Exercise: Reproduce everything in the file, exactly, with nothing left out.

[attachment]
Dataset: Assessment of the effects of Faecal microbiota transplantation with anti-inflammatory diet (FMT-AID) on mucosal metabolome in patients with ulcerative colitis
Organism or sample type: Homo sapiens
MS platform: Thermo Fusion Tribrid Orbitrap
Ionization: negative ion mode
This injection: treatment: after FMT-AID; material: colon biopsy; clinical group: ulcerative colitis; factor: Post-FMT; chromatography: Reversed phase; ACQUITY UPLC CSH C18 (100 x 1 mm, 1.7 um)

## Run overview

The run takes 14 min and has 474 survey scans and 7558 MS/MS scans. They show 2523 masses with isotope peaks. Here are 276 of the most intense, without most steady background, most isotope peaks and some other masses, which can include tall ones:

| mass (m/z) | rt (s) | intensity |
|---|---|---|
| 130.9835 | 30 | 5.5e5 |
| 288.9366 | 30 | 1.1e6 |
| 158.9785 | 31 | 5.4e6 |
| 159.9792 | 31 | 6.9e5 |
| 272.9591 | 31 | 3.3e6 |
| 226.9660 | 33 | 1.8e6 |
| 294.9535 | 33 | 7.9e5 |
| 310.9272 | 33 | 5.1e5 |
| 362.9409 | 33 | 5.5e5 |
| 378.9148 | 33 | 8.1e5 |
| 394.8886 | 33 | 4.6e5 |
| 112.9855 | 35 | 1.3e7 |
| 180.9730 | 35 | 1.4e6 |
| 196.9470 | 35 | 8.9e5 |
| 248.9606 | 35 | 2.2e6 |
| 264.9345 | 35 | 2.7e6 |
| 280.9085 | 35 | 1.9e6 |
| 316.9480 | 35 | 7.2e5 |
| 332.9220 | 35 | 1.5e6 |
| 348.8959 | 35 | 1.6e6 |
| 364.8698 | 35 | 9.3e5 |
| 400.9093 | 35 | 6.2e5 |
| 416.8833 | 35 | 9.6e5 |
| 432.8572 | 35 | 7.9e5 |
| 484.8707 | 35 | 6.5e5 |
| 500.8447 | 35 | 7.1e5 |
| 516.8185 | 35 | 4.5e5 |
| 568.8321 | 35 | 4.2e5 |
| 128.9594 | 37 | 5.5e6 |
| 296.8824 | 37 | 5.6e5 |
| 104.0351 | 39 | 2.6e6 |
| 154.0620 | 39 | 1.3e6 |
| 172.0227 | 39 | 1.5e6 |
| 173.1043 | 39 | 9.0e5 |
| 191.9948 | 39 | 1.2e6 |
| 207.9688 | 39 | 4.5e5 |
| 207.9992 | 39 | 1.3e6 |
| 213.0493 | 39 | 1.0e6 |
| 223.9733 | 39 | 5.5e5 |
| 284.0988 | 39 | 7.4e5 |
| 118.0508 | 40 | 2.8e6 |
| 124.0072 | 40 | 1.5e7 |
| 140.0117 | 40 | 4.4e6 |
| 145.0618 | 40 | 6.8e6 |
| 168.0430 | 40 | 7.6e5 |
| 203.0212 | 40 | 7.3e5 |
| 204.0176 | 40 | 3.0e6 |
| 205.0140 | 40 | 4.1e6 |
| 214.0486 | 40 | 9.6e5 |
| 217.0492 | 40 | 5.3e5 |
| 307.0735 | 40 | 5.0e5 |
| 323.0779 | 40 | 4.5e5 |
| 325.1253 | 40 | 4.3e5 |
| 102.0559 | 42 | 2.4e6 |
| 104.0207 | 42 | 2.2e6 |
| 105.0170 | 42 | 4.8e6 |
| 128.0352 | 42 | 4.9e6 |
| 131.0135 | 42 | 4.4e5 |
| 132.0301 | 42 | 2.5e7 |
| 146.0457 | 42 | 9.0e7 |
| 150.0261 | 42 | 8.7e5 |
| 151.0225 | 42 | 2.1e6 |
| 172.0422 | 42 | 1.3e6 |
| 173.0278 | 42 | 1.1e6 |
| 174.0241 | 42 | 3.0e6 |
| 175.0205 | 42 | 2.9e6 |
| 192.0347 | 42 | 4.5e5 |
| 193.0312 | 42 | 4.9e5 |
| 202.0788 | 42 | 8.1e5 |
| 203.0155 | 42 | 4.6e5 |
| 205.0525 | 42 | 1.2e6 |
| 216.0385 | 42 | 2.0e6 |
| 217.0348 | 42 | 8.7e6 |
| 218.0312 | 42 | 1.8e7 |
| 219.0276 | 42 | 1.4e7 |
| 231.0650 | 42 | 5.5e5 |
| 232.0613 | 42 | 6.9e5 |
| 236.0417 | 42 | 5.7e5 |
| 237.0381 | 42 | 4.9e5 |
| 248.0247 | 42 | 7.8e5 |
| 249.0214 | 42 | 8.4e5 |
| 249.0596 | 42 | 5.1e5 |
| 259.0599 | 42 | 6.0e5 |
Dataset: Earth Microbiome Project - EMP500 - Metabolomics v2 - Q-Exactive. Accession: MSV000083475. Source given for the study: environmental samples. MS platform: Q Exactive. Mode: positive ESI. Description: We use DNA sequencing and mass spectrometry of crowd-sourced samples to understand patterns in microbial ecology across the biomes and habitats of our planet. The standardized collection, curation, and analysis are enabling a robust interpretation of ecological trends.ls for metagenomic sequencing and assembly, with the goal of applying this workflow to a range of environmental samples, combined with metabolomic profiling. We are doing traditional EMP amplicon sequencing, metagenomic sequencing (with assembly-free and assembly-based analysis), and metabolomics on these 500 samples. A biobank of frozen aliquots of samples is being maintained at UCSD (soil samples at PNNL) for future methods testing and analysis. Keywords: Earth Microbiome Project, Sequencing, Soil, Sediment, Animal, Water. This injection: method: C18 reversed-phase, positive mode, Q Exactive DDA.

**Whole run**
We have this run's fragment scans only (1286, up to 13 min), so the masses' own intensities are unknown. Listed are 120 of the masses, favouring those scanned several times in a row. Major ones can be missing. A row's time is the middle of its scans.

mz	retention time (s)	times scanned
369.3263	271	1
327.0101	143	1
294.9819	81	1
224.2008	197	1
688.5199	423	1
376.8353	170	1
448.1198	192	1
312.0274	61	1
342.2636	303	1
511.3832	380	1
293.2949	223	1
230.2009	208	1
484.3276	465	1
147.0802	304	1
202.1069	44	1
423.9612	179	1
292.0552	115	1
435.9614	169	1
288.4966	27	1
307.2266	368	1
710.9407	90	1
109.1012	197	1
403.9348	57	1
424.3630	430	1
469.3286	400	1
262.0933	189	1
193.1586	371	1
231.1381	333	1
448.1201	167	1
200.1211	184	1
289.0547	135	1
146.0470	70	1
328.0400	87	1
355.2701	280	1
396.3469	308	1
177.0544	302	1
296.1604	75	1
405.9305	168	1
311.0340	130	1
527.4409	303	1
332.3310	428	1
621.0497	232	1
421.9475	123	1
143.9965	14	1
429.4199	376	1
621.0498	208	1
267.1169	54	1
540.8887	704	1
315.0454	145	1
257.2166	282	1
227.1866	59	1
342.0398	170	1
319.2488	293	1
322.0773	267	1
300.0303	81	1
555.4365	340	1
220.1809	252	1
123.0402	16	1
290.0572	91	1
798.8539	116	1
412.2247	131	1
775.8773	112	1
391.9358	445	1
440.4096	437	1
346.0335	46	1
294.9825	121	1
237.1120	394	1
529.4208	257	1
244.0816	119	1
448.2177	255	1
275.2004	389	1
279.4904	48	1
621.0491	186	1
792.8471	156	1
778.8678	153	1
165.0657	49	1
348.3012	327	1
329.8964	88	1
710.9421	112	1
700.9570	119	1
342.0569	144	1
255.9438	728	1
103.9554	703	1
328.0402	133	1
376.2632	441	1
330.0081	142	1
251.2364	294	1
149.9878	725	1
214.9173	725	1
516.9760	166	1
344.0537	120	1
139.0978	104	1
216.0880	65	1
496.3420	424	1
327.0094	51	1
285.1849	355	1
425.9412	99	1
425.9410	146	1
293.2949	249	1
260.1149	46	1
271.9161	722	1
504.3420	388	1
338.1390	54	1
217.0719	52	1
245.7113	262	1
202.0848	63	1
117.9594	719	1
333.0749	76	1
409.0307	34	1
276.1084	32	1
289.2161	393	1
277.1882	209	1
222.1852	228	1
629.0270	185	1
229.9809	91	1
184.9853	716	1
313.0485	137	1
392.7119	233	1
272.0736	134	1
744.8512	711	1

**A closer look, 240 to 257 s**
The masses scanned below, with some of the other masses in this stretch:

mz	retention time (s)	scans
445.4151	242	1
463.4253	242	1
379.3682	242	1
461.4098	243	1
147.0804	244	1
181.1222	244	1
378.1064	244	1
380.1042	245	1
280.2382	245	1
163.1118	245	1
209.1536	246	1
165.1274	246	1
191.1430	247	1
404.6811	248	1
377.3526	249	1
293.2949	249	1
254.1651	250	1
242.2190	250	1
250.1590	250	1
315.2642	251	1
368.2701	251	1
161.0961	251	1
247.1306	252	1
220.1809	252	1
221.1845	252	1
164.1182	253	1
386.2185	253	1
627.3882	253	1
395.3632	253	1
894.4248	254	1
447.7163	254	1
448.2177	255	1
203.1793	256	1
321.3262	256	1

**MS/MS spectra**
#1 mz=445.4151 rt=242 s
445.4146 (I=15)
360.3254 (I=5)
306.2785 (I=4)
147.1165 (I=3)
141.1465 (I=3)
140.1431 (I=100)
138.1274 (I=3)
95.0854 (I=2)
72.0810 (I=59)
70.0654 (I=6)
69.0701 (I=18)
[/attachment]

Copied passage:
Dataset: Assessment of the effects of Faecal microbiota transplantation with anti-inflammatory diet (FMT-AID) on mucosal metabolome in patients with ulcerative colitis
Organism or sample type: Homo sapiens
MS platform: Thermo Fusion Tribrid Orbitrap
Ionization: negative ion mode
This injection: treatment: after FMT-AID; material: colon biopsy; clinical group: ulcerative colitis; factor: Post-FMT; chromatography: Reversed phase; ACQUITY UPLC CSH C18 (100 x 1 mm, 1.7 um)

## Run overview

The run takes 14 min and has 474 survey scans and 7558 MS/MS scans. They show 2523 masses with isotope peaks. Here are 276 of the most intense, without most steady background, most isotope peaks and some other masses, which can include tall ones:

| mass (m/z) | rt (s) | intensity |
|---|---|---|
| 130.9835 | 30 | 5.5e5 |
| 288.9366 | 30 | 1.1e6 |
| 158.9785 | 31 | 5.4e6 |
| 159.9792 | 31 | 6.9e5 |
| 272.9591 | 31 | 3.3e6 |
| 226.9660 | 33 | 1.8e6 |
| 294.9535 | 33 | 7.9e5 |
| 310.9272 | 33 | 5.1e5 |
| 362.9409 | 33 | 5.5e5 |
| 378.9148 | 33 | 8.1e5 |
| 394.8886 | 33 | 4.6e5 |
| 112.9855 | 35 | 1.3e7 |
| 180.9730 | 35 | 1.4e6 |
| 196.9470 | 35 | 8.9e5 |
| 248.9606 | 35 | 2.2e6 |
| 264.9345 | 35 | 2.7e6 |
| 280.9085 | 35 | 1.9e6 |
| 316.9480 | 35 | 7.2e5 |
| 332.9220 | 35 | 1.5e6 |
| 348.8959 | 35 | 1.6e6 |
| 364.8698 | 35 | 9.3e5 |
| 400.9093 | 35 | 6.2e5 |
| 416.8833 | 35 | 9.6e5 |
| 432.8572 | 35 | 7.9e5 |
| 484.8707 | 35 | 6.5e5 |
| 500.8447 | 35 | 7.1e5 |
| 516.8185 | 35 | 4.5e5 |
| 568.8321 | 35 | 4.2e5 |
| 128.9594 | 37 | 5.5e6 |
| 296.8824 | 37 | 5.6e5 |
| 104.0351 | 39 | 2.6e6 |
| 154.0620 | 39 | 1.3e6 |
| 172.0227 | 39 | 1.5e6 |
| 173.1043 | 39 | 9.0e5 |
| 191.9948 | 39 | 1.2e6 |
| 207.9688 | 39 | 4.5e5 |
| 207.9992 | 39 | 1.3e6 |
| 213.0493 | 39 | 1.0e6 |
| 223.9733 | 39 | 5.5e5 |
| 284.0988 | 39 | 7.4e5 |
| 118.0508 | 40 | 2.8e6 |
| 124.0072 | 40 | 1.5e7 |
| 140.0117 | 40 | 4.4e6 |
| 145.0618 | 40 | 6.8e6 |
| 168.0430 | 40 | 7.6e5 |
| 203.0212 | 40 | 7.3e5 |
| 204.0176 | 40 | 3.0e6 |
| 205.0140 | 40 | 4.1e6 |
| 214.0486 | 40 | 9.6e5 |
| 217.0492 | 40 | 5.3e5 |
| 307.0735 | 40 | 5.0e5 |
| 323.0779 | 40 | 4.5e5 |
| 325.1253 | 40 | 4.3e5 |
| 102.0559 | 42 | 2.4e6 |
| 104.0207 | 42 | 2.2e6 |
| 105.0170 | 42 | 4.8e6 |
| 128.0352 | 42 | 4.9e6 |
| 131.0135 | 42 | 4.4e5 |
| 132.0301 | 42 | 2.5e7 |
| 146.0457 | 42 | 9.0e7 |
| 150.0261 | 42 | 8.7e5 |
| 151.0225 | 42 | 2.1e6 |
| 172.0422 | 42 | 1.3e6 |
| 173.0278 | 42 | 1.1e6 |
| 174.0241 | 42 | 3.0e6 |
| 175.0205 | 42 | 2.9e6 |
| 192.0347 | 42 | 4.5e5 |
| 193.0312 | 42 | 4.9e5 |
| 202.0788 | 42 | 8.1e5 |
| 203.0155 | 42 | 4.6e5 |
| 205.0525 | 42 | 1.2e6 |
| 216.0385 | 42 | 2.0e6 |
| 217.0348 | 42 | 8.7e6 |
| 218.0312 | 42 | 1.8e7 |
| 219.0276 | 42 | 1.4e7 |
| 231.0650 | 42 | 5.5e5 |
| 232.0613 | 42 | 6.9e5 |
| 236.0417 | 42 | 5.7e5 |
| 237.0381 | 42 | 4.9e5 |
| 248.0247 | 42 | 7.8e5 |
| 249.0214 | 42 | 8.4e5 |
| 249.0596 | 42 | 5.1e5 |
| 259.0599 | 42 | 6.0e5 |
Dataset: Earth Microbiome Project - EMP500 - Metabolomics v2 - Q-Exactive. Accession: MSV000083475. Source given for the study: environmental samples. MS platform: Q Exactive. Mode: positive ESI. Description: We use DNA sequencing and mass spectrometry of crowd-sourced samples to understand patterns in microbial ecology across the biomes and habitats of our planet. The standardized collection, curation, and analysis are enabling a robust interpretation of ecological trends.ls for metagenomic sequencing and assembly, with the goal of applying this workflow to a range of environmental samples, combined with metabolomic profiling. We are doing traditional EMP amplicon sequencing, metagenomic sequencing (with assembly-free and assembly-based analysis), and metabolomics on these 500 samples. A biobank of frozen aliquots of samples is being maintained at UCSD (soil samples at PNNL) for future methods testing and analysis. Keywords: Earth Microbiome Project, Sequencing, Soil, Sediment, Animal, Water. This injection: method: C18 reversed-phase, positive mode, Q Exactive DDA.

**Whole run**
We have this run's fragment scans only (1286, up to 13 min), so the masses' own intensities are unknown. Listed are 120 of the masses, favouring those scanned several times in a row. Major ones can be missing. A row's time is the middle of its scans.

mz	retention time (s)	times scanned
369.3263	271	1
327.0101	143	1
294.9819	81	1
224.2008	197	1
688.5199	423	1
376.8353	170	1
448.1198	192	1
312.0274	61	1
342.2636	303	1
511.3832	380	1
293.2949	223	1
230.2009	208	1
484.3276	465	1
147.0802	304	1
202.1069	44	1
423.9612	179	1
292.0552	115	1
435.9614	169	1
288.4966	27	1
307.2266	368	1
710.9407	90	1
109.1012	197	1
403.9348	57	1
424.3630	430	1
469.3286	400	1
262.0933	189	1
193.1586	371	1
231.1381	333	1
448.1201	167	1
200.1211	184	1
289.0547	135	1
146.0470	70	1
328.0400	87	1
355.2701	280	1
396.3469	308	1
177.0544	302	1
296.1604	75	1
405.9305	168	1
311.0340	130	1
527.4409	303	1
332.3310	428	1
621.0497	232	1
421.9475	123	1
143.9965	14	1
429.4199	376	1
621.0498	208	1
267.1169	54	1
540.8887	704	1
315.0454	145	1
257.2166	282	1
227.1866	59	1
342.0398	170	1
319.2488	293	1
322.0773	267	1
300.0303	81	1
555.4365	340	1
220.1809	252	1
123.0402	16	1
290.0572	91	1
798.8539	116	1
412.2247	131	1
775.8773	112	1
391.9358	445	1
440.4096	437	1
346.0335	46	1
294.9825	121	1
237.1120	394	1
529.4208	257	1
244.0816	119	1
448.2177	255	1
275.2004	389	1
279.4904	48	1
621.0491	186	1
792.8471	156	1
778.8678	153	1
165.0657	49	1
348.3012	327	1
329.8964	88	1
710.9421	112	1
700.9570	119	1
342.0569	144	1
255.9438	728	1
103.9554	703	1
328.0402	133	1
376.2632	441	1
330.0081	142	1
251.2364	294	1
149.9878	725	1
214.9173	725	1
516.9760	166	1
344.0537	120	1
139.0978	104	1
216.0880	65	1
496.3420	424	1
327.0094	51	1
285.1849	355	1
425.9412	99	1
425.9410	146	1
293.2949	249	1
260.1149	46	1
271.9161	722	1
504.3420	388	1
338.1390	54	1
217.0719	52	1
245.7113	262	1
202.0848	63	1
117.9594	719	1
333.0749	76	1
409.0307	34	1
276.1084	32	1
289.2161	393	1
277.1882	209	1
222.1852	228	1
629.0270	185	1
229.9809	91	1
184.9853	716	1
313.0485	137	1
392.7119	233	1
272.0736	134	1
744.8512	711	1

**A closer look, 240 to 257 s**
The masses scanned below, with some of the other masses in this stretch:

mz	retention time (s)	scans
445.4151	242	1
463.4253	242	1
379.3682	242	1
461.4098	243	1
147.0804	244	1
181.1222	244	1
378.1064	244	1
380.1042	245	1
280.2382	245	1
163.1118	245	1
209.1536	246	1
165.1274	246	1
191.1430	247	1
404.6811	248	1
377.3526	249	1
293.2949	249	1
254.1651	250	1
242.2190	250	1
250.1590	250	1
315.2642	251	1
368.2701	251	1
161.0961	251	1
247.1306	252	1
220.1809	252	1
221.1845	252	1
164.1182	253	1
386.2185	253	1
627.3882	253	1
395.3632	253	1
894.4248	254	1
447.7163	254	1
448.2177	255	1
203.1793	256	1
321.3262	256	1

**MS/MS spectra**
#1 mz=445.4151 rt=242 s
445.4146 (I=15)
360.3254 (I=5)
306.2785 (I=4)
147.1165 (I=3)
141.1465 (I=3)
140.1431 (I=100)
138.1274 (I=3)
95.0854 (I=2)
72.0810 (I=59)
70.0654 (I=6)
69.0701 (I=18)